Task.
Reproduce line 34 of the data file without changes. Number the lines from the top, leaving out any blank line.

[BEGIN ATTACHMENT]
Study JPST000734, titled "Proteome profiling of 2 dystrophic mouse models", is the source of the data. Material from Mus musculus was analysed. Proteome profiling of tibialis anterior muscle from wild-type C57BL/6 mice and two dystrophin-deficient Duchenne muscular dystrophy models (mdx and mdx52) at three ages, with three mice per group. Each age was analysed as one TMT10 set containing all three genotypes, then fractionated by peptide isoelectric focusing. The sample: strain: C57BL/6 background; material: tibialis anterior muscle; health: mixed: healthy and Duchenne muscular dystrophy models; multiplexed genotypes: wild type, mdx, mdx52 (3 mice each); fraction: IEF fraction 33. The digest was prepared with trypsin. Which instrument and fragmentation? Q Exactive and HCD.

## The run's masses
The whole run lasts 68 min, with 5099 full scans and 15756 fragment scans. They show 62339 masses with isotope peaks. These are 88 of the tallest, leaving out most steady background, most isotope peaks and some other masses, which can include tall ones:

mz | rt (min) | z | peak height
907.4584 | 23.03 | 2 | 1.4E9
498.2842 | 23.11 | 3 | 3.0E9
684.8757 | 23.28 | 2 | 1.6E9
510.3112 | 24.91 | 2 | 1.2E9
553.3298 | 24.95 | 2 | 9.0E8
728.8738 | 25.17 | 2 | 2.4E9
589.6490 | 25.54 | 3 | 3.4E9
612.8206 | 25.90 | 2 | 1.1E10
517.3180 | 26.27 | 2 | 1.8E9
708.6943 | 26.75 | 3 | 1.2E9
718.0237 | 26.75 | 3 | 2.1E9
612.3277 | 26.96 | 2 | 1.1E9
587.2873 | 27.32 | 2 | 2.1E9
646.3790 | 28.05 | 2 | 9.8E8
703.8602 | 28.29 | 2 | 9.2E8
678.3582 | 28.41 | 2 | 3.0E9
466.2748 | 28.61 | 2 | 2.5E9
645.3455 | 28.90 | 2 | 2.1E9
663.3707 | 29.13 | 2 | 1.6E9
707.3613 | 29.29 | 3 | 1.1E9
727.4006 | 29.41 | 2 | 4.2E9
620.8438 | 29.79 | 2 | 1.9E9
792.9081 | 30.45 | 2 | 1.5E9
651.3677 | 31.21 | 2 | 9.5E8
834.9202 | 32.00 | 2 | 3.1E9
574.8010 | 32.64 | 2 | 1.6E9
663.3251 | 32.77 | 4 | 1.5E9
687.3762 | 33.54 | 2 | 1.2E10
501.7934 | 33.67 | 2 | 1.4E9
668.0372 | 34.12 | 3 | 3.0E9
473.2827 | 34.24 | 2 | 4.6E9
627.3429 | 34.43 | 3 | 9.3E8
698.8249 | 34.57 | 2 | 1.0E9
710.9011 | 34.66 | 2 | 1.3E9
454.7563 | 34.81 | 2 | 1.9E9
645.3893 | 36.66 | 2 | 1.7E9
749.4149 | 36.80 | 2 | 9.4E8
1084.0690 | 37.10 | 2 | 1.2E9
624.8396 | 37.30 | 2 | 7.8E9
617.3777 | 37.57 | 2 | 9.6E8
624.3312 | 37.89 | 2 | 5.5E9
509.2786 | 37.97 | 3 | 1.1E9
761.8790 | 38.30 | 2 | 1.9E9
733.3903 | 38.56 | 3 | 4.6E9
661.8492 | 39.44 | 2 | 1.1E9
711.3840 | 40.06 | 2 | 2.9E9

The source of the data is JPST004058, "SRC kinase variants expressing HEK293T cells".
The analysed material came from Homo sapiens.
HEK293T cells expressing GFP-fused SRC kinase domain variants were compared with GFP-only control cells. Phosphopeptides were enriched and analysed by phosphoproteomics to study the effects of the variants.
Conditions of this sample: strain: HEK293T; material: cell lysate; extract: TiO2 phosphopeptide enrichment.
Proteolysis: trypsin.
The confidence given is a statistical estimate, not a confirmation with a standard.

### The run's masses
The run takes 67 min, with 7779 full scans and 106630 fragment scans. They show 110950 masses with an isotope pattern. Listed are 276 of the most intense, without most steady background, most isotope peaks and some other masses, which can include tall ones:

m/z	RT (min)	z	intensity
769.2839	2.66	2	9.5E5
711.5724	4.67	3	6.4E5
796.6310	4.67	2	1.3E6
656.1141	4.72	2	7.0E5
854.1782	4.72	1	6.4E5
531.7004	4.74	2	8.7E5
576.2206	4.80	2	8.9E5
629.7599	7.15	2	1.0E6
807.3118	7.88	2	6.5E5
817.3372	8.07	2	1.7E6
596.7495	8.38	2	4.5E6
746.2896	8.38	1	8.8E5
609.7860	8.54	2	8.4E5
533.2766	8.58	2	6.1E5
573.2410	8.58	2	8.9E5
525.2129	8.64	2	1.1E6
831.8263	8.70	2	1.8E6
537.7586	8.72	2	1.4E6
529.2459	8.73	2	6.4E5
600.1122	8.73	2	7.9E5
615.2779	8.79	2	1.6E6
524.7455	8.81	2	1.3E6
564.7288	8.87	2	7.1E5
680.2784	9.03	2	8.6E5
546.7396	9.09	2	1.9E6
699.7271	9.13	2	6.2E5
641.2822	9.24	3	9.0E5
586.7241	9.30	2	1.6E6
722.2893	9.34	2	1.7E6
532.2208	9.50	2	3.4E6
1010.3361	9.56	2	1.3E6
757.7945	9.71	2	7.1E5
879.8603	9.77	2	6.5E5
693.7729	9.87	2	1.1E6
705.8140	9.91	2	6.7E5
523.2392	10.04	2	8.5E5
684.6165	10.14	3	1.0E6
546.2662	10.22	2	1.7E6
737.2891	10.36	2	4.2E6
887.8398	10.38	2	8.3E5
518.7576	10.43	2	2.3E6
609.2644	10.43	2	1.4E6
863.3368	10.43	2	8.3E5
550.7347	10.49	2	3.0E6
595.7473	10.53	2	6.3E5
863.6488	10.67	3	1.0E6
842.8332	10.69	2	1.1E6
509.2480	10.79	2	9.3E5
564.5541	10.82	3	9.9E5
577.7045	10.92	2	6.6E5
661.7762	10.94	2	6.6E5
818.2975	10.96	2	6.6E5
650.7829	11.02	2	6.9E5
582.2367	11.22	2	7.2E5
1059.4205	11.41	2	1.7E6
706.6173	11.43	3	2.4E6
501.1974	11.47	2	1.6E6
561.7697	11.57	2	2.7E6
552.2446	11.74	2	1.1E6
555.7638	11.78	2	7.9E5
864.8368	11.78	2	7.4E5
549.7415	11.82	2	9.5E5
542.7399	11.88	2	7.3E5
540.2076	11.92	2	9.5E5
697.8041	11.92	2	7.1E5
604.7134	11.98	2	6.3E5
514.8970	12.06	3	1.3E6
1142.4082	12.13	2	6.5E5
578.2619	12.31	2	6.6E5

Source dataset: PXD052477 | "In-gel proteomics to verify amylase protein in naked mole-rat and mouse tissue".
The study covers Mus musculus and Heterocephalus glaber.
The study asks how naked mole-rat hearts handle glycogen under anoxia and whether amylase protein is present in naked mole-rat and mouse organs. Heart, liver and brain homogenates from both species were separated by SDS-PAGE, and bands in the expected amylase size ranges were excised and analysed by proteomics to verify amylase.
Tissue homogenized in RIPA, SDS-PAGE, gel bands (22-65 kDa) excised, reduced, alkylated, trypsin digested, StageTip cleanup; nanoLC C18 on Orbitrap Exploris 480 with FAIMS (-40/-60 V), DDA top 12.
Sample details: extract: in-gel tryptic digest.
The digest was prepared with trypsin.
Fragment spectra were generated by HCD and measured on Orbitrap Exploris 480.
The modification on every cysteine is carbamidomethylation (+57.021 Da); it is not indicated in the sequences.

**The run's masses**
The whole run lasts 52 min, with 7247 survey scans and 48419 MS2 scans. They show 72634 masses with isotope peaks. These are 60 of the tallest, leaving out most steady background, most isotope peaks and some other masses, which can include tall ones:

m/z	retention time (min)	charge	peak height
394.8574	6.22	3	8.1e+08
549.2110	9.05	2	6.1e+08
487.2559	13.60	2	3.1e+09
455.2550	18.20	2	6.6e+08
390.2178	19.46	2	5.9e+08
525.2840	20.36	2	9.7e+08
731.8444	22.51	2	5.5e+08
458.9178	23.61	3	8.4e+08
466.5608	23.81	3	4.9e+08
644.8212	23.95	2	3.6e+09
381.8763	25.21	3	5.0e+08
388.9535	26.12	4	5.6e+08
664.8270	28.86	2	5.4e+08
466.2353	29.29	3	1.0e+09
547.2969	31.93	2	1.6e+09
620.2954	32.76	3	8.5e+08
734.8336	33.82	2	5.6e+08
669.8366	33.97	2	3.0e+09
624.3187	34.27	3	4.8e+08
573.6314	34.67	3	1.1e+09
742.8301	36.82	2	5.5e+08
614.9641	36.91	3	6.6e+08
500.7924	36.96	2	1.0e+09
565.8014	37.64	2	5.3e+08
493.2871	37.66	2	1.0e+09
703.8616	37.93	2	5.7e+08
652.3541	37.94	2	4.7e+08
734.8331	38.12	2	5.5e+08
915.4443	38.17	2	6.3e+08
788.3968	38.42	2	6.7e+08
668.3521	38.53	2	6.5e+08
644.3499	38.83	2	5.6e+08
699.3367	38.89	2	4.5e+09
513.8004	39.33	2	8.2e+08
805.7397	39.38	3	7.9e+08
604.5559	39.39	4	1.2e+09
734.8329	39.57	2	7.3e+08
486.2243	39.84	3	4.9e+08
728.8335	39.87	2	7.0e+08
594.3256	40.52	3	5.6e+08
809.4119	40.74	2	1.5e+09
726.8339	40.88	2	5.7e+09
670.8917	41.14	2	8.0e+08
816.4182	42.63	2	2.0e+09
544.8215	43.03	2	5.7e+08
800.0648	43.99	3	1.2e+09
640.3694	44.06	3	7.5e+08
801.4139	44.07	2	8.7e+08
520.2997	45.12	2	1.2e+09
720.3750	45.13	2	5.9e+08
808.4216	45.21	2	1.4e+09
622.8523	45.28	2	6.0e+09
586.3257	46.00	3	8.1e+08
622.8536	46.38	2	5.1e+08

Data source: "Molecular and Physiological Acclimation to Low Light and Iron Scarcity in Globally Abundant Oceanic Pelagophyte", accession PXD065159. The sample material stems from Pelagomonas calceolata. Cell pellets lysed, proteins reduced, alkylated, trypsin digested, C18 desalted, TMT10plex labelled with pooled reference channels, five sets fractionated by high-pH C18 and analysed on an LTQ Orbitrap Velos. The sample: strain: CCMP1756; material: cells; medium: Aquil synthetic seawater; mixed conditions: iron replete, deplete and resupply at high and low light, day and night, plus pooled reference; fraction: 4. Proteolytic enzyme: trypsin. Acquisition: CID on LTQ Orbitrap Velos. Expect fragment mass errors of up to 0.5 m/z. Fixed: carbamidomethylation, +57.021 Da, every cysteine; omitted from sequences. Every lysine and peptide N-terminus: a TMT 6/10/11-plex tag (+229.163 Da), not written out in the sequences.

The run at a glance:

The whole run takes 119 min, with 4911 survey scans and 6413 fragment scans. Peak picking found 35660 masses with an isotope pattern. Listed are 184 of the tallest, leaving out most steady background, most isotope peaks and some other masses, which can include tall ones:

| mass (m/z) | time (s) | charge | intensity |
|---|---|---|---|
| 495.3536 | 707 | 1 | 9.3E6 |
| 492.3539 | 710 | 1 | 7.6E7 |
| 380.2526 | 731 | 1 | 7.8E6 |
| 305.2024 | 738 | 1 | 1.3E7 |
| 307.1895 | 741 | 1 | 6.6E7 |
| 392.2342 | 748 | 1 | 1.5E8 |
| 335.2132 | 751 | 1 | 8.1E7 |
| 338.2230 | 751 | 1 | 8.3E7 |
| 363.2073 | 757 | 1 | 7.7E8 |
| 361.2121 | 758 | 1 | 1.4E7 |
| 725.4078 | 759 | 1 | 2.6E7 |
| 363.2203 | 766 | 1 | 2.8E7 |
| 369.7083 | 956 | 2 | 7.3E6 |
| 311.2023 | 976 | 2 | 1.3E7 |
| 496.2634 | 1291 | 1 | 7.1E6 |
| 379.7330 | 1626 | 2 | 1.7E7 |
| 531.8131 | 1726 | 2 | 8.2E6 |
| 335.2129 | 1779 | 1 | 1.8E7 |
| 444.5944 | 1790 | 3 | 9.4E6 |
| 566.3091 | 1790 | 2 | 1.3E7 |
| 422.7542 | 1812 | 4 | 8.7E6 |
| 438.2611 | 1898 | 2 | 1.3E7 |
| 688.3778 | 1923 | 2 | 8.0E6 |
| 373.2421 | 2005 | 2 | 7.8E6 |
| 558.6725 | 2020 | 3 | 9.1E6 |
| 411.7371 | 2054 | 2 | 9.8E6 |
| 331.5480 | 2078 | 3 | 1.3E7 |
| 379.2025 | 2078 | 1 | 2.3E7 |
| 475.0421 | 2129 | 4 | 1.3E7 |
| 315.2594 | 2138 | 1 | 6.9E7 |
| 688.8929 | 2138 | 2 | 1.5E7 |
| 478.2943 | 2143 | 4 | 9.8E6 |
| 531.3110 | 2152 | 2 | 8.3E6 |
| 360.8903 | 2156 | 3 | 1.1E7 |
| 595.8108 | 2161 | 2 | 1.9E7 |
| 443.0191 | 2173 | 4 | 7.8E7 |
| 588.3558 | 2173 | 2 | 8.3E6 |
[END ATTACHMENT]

668.0372 | 34.12 | 3 | 3.0E9